Sunday, February 26, 2012

How Moderate Republicans Became Extinct

It's really amazing listening to this interview with Reihan Salam at the clip below. Salam is the co-author of Grand New Party: How Republicans Can Win the Working Class and Save the American Dream. Written with Ross Douthat, the book came out around the time of the 2008 campaign. The first half of the book is a tour de force on the changes in the Republican Party and general party realignment since the 1960s. The thesis is that the GOP can't hold onto the "Sam's Club" constituency --- which is basically the old working class Reagan Democrat types who have frequently shifted over to the GOP column since the cultural tumult of the 1960s. It's a fickle demographic, and the problem diagnosed in Grand New Party returns in Salam's new piece at Foreign Affairs, "The Missing Middle in American Politics." It's all fascinating from an academic perspective, and realistic in terms of our two-party system, but the notion of the "moderate Republican" is quaint. In seven minutes Salam mentions the tea party not once. So while all the talk of the old-style GOP moderates makes for some good establishment-style nostalgia, I think in the age of Obama it's not too risky to widen the perspective a bit. The economy will continue to be a huge issue through November, so those "swing voters" allegedly repulsed by the "fanatical" GOP candidates are hardly cemented into the Democrat column as if it were October 2008. More on that later. Meanwhile, here's this from Salam's essay:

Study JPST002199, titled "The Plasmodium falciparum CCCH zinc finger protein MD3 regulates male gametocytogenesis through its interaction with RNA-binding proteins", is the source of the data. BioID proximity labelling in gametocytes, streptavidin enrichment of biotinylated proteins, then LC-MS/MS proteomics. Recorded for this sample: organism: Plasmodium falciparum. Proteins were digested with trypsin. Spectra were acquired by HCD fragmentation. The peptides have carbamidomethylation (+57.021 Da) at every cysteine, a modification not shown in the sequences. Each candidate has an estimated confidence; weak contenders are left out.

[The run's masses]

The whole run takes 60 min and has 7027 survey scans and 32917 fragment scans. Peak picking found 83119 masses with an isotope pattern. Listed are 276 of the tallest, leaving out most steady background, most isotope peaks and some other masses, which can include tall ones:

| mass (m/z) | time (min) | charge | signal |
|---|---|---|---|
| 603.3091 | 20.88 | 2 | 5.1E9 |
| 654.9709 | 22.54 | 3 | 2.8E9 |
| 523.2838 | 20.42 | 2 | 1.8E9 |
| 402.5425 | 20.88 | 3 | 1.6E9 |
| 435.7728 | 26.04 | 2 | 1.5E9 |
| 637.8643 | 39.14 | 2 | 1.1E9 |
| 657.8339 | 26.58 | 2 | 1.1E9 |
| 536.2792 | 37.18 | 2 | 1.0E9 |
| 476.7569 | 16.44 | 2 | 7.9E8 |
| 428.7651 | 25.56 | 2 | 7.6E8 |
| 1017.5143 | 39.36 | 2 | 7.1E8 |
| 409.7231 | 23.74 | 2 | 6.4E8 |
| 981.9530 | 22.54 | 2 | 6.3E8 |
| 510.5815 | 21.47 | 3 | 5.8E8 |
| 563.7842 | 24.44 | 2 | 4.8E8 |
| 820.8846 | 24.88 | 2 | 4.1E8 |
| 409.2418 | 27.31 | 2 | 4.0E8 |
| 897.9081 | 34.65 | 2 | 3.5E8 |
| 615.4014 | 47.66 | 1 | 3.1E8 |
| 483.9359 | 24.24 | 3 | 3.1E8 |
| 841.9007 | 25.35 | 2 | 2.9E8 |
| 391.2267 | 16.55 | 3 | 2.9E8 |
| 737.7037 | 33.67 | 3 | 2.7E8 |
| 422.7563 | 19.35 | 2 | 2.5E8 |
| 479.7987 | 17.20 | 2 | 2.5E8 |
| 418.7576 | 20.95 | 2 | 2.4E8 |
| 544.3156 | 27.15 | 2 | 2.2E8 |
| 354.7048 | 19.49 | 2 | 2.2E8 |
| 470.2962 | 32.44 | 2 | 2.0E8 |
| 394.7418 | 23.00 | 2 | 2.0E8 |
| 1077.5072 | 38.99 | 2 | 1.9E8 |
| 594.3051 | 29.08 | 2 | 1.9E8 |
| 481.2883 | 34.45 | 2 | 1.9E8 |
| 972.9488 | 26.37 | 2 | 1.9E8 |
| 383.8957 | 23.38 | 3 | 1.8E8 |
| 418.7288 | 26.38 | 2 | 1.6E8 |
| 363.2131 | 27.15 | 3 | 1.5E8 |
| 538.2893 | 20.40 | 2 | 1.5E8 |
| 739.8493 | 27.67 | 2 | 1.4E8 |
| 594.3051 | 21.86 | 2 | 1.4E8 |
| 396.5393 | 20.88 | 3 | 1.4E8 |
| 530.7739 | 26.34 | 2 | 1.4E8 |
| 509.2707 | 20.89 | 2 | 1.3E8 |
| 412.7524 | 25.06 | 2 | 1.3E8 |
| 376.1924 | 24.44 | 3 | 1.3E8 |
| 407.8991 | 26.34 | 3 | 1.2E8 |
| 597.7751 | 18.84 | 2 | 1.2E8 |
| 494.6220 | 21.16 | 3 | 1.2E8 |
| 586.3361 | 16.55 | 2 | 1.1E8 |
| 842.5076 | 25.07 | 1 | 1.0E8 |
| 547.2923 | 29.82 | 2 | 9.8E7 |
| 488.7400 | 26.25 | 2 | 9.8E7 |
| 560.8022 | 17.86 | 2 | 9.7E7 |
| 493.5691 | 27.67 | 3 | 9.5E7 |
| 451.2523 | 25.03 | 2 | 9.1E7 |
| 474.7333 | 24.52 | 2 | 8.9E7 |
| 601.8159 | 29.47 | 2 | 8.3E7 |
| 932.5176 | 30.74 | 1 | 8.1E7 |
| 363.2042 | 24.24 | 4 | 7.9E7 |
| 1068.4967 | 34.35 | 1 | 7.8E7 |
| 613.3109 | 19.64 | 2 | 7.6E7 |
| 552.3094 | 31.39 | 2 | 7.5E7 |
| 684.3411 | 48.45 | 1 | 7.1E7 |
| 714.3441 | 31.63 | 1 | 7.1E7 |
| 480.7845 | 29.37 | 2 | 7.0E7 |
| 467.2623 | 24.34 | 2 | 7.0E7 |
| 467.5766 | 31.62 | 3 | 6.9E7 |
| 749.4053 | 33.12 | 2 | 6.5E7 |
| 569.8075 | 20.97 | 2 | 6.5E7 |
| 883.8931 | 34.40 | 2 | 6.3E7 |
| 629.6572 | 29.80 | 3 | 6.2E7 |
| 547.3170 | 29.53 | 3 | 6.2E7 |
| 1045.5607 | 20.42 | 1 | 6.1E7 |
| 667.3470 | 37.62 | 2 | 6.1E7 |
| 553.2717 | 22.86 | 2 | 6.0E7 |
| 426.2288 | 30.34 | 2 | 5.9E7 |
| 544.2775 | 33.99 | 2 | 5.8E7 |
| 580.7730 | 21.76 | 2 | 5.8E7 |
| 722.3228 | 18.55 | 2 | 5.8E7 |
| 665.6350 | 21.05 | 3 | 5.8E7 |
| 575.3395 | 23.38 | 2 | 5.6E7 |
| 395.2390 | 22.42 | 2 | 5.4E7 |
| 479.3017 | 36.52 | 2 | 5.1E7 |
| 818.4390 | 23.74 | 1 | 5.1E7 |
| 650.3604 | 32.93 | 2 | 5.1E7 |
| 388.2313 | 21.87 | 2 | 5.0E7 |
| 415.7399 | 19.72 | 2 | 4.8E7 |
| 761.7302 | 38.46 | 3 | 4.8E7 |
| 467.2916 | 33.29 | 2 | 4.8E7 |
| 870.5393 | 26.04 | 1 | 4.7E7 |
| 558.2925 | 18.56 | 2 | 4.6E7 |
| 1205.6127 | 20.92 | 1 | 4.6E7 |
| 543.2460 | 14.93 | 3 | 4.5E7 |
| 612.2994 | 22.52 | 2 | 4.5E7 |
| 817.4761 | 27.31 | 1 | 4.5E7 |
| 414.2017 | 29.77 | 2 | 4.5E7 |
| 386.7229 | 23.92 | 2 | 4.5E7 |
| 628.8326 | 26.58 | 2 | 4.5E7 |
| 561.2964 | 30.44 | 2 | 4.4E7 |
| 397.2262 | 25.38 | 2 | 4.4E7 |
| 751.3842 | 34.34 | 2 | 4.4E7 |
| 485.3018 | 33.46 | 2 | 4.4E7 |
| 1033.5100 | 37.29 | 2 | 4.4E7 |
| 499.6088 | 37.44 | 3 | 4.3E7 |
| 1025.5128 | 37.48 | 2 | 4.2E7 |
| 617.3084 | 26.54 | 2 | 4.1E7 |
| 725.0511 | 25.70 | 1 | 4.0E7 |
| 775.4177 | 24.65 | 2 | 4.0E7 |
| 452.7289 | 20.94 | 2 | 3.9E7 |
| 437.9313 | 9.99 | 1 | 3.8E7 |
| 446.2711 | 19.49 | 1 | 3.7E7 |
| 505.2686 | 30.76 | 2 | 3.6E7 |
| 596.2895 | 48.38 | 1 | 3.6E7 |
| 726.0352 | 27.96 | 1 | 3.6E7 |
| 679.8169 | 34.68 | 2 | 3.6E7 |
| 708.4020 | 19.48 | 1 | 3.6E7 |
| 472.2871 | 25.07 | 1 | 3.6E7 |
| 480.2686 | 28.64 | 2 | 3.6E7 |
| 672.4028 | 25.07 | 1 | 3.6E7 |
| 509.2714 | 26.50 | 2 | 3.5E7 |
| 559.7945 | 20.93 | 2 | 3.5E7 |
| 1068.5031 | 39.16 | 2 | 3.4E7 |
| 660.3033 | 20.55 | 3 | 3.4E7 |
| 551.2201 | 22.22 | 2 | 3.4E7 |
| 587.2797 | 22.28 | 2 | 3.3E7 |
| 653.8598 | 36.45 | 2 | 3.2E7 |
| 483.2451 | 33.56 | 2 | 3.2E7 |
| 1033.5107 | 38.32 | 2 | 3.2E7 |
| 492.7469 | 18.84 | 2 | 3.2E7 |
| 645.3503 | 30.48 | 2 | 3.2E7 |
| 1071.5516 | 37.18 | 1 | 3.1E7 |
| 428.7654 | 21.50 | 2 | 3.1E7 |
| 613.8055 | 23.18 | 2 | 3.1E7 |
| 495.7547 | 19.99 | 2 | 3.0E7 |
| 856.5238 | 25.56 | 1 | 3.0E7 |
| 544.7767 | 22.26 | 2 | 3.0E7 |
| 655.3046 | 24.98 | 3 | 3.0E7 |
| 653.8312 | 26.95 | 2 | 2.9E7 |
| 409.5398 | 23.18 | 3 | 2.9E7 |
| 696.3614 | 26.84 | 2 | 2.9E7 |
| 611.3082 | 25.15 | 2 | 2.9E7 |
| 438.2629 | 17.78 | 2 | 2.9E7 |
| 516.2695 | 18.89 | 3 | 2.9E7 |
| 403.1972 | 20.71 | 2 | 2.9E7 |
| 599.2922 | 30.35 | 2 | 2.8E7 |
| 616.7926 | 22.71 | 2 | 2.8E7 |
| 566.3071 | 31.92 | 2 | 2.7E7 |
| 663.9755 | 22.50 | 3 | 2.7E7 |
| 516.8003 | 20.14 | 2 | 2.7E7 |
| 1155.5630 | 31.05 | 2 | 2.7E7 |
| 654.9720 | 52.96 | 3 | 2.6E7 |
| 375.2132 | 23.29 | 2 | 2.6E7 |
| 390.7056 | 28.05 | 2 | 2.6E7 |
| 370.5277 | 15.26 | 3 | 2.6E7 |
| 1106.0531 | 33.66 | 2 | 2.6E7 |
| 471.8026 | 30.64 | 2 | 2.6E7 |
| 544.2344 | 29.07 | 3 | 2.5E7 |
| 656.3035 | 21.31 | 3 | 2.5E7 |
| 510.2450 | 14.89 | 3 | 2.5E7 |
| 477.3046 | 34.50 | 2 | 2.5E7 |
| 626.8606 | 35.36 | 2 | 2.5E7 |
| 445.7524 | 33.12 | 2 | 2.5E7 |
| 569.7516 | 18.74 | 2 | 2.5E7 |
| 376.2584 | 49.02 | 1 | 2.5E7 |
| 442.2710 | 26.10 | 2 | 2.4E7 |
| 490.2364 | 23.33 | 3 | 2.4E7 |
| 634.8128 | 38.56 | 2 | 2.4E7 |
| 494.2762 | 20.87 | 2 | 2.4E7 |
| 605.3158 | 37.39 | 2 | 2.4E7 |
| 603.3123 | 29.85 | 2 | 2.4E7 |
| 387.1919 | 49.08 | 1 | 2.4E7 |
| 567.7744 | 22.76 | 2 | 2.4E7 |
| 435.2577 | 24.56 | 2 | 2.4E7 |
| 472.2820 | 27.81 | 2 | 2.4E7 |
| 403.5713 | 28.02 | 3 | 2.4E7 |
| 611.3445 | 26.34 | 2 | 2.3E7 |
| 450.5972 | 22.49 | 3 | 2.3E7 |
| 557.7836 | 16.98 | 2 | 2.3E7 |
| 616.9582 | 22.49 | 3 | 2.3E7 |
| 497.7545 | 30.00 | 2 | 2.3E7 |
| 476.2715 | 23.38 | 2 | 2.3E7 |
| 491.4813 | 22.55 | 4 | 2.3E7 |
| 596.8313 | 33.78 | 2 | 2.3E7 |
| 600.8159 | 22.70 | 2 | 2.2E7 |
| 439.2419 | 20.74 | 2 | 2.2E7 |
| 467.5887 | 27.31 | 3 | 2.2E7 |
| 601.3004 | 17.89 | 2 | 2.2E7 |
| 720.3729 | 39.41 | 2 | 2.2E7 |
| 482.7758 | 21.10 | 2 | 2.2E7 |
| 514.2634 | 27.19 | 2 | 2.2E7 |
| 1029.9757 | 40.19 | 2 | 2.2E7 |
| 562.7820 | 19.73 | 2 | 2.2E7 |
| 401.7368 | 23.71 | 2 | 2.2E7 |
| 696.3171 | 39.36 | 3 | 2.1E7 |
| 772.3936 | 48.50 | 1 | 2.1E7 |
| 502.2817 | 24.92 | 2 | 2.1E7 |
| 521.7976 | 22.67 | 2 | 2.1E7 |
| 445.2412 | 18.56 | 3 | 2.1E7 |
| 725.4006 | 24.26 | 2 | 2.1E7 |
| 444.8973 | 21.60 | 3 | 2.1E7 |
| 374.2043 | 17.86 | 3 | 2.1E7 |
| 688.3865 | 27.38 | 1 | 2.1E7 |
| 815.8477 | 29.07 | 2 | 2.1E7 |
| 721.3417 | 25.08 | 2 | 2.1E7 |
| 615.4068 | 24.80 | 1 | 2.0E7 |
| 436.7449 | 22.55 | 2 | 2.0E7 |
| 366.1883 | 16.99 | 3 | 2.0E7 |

The dominant ideology and style of today’s Republican Party would have been utterly alien to [Mitt] Romney’s father. In Rule and Ruin, the historian Geoffrey Kabaservice’s vivid account of the pitched ideological battles that shaped the postwar Republican Party, George Romney is cast as the last hope of a moderate Republicanism that has all but vanished. Born into poverty in a Mormon colony in northern Mexico, Romney rose to become the chief executive of the American Motors Corporation. There, he succeeded in taking on the Big Three car companies, scoffing at their “gas-guzzling dinosaurs” and offering sleek, fuel-efficient compacts that anticipated the later triumphs of the Japanese automobile industry. Like many self-made business executives of the time, Romney felt a deep sense of moral obligation, which flowed in part from his devout religious faith. As poor African Americans from the Deep South settled in and around Detroit, Romney made it his mission to better their condition. Shortly after his election as governor in 1962, Romney pressed for a massive increase in spending on public education and on generous social welfare benefits for the poor and unemployed. During Romney’s first term alone, Michigan’s state government nearly doubled its spending, from $684 million in 1964 to $1.3 billion in 1968. To finance the increase, Romney fought for and won a new state income tax, which would become a thorn in the side of future Michigan Republicans.